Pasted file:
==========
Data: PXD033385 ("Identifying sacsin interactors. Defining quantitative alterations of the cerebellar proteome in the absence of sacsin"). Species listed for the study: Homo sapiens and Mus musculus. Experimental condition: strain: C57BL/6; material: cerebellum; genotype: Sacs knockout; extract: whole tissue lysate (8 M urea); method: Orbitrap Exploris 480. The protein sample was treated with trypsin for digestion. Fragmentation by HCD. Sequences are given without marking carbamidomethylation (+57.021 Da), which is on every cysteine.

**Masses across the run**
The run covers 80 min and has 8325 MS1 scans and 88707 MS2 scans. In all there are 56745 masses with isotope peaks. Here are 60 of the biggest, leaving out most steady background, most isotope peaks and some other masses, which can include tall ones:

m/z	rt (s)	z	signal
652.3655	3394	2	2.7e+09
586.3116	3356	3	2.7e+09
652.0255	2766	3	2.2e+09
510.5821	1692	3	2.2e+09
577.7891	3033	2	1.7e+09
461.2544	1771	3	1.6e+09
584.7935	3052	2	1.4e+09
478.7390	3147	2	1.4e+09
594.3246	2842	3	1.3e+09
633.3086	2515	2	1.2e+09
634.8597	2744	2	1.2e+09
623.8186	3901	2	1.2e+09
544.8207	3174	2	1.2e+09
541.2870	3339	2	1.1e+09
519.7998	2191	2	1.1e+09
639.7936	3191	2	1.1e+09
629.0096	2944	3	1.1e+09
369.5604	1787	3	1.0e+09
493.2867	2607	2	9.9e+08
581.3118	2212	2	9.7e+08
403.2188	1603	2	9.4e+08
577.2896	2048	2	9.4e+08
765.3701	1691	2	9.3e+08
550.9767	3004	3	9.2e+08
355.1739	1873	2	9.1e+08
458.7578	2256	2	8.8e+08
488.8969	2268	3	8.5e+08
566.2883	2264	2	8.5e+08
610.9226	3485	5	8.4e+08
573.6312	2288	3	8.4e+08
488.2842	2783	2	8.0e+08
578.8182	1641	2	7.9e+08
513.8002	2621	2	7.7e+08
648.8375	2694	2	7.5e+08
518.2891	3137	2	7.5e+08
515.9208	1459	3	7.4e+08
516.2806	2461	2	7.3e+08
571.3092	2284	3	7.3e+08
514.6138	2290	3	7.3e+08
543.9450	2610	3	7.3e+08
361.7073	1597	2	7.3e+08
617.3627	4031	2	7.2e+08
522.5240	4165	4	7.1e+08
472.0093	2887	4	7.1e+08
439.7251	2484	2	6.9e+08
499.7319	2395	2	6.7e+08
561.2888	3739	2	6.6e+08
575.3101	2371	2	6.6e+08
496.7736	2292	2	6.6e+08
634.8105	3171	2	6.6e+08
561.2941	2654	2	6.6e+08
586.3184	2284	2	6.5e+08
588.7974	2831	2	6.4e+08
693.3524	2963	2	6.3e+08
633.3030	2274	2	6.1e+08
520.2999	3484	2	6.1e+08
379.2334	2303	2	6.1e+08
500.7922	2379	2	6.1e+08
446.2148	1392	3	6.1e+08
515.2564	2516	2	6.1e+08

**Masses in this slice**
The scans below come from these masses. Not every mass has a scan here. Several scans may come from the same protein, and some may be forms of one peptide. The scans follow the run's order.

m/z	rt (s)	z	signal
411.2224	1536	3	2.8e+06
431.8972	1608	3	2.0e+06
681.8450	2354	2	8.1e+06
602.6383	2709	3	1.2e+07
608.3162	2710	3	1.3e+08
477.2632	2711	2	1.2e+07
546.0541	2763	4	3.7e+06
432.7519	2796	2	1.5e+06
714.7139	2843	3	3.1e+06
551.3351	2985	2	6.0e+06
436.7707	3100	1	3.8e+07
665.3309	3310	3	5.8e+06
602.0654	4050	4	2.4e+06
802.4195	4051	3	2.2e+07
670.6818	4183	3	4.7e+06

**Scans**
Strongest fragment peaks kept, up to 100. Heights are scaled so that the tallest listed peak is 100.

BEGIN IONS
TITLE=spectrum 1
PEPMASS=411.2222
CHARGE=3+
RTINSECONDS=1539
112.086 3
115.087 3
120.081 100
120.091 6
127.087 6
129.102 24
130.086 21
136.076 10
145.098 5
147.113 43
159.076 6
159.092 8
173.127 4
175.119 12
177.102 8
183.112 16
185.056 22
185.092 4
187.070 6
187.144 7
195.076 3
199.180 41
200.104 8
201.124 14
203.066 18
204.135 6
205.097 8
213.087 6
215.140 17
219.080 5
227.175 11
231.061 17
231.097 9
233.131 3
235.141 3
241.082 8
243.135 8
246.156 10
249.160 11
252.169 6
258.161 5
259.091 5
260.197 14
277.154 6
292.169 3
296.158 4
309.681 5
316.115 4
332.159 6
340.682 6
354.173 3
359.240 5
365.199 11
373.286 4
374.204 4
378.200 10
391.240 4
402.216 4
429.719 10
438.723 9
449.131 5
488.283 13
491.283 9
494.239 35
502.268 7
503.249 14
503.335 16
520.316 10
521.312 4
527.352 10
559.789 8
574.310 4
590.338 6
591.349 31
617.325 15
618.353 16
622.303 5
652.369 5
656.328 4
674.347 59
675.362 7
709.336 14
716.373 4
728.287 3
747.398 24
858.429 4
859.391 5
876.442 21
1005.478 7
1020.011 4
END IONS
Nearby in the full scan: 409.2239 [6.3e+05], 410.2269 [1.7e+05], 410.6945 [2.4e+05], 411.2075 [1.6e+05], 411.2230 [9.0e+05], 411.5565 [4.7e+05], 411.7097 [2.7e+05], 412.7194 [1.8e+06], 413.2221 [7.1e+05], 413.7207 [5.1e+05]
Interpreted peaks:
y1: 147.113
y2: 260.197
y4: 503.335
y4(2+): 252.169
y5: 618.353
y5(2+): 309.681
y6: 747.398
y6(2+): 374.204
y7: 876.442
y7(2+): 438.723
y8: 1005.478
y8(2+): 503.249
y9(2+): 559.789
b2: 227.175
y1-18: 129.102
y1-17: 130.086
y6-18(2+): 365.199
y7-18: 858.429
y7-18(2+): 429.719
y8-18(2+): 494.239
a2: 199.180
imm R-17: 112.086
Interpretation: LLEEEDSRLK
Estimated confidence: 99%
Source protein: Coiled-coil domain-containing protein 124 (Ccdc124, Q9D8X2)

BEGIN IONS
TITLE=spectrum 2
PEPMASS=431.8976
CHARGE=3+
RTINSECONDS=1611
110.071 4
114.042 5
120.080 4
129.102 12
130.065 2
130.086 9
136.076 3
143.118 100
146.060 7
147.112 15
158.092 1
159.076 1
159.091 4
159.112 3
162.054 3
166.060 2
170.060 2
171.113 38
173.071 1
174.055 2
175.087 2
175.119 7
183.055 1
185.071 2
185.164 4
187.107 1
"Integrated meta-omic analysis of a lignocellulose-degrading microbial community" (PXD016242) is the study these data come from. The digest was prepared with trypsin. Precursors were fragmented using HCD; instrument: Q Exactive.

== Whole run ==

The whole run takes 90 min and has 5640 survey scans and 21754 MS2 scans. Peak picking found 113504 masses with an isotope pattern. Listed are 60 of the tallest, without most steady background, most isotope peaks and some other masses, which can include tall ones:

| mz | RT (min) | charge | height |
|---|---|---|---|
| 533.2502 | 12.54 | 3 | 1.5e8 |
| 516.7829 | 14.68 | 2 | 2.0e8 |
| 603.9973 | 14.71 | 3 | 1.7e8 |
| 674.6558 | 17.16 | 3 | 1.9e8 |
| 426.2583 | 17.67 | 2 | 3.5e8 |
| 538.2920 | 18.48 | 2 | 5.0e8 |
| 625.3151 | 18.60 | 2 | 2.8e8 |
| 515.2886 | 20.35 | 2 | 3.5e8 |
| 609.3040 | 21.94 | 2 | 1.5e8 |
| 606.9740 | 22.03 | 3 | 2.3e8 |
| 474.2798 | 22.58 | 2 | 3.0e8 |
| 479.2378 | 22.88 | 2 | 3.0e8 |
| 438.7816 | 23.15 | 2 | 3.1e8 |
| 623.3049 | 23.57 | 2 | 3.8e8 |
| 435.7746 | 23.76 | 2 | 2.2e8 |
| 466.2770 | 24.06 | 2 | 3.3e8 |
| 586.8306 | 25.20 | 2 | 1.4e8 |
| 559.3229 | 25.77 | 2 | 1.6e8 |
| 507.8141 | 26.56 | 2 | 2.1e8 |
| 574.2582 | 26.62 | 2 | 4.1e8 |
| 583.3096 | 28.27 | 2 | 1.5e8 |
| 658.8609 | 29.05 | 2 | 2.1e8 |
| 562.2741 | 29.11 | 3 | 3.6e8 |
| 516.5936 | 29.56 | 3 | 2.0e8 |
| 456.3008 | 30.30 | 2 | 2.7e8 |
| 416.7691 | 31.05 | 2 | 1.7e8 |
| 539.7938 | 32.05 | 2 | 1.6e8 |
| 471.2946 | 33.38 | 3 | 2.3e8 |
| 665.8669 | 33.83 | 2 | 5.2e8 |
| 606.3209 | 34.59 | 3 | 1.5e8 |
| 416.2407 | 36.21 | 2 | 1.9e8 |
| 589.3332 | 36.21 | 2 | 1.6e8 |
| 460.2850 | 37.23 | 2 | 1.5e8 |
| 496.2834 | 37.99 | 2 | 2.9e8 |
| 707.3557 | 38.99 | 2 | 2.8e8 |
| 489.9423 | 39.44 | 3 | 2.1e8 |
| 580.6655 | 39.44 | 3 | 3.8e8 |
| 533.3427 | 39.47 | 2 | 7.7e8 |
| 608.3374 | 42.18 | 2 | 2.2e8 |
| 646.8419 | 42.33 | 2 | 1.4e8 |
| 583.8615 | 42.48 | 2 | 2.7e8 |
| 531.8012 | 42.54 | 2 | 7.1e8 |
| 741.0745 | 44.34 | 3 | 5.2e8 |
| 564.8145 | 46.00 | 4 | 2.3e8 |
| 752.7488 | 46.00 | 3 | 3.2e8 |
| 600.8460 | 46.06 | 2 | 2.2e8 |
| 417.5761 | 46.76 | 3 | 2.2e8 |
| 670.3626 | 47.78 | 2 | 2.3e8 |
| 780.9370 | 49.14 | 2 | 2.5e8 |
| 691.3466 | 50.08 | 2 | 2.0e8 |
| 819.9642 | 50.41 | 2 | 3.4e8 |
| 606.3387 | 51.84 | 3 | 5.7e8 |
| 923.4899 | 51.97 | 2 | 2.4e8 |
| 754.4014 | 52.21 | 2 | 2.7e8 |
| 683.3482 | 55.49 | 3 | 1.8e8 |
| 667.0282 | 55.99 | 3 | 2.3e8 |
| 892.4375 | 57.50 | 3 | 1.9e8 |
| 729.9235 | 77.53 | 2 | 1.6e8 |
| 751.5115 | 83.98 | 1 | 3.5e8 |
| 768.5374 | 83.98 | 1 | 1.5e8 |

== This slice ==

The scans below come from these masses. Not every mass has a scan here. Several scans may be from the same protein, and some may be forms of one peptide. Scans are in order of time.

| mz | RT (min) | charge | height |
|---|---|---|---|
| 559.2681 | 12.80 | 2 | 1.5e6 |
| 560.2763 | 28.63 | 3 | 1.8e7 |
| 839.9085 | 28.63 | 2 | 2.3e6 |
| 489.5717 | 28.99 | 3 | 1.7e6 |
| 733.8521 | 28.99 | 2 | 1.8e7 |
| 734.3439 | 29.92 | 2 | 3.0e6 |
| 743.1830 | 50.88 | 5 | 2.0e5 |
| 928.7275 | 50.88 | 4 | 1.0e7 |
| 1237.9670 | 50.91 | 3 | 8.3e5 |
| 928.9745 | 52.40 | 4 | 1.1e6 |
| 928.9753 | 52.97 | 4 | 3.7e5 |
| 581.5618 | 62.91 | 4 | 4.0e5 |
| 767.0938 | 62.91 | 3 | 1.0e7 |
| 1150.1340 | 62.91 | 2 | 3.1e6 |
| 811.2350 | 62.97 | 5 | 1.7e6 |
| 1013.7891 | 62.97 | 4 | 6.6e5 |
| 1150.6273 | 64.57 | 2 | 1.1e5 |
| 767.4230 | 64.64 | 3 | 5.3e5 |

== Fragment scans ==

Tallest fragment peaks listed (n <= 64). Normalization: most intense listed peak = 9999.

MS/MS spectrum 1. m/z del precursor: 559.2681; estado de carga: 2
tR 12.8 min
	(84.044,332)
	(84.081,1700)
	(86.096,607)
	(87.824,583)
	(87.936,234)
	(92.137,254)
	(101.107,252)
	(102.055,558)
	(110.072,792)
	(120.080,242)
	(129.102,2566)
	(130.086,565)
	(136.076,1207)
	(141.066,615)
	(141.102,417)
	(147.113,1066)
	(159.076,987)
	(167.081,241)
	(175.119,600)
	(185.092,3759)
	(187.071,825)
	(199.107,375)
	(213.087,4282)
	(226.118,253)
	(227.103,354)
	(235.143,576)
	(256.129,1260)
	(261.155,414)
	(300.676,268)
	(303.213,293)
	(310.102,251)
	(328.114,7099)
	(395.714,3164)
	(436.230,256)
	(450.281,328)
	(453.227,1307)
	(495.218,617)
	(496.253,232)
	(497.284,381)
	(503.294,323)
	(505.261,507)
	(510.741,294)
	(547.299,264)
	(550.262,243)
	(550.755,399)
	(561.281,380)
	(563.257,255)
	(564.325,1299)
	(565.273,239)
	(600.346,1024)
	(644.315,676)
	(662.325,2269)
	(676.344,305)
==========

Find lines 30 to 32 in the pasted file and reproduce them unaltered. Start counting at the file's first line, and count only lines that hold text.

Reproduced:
458.7578	2256	2	8.8e+08
488.8969	2268	3	8.5e+08
566.2883	2264	2	8.5e+08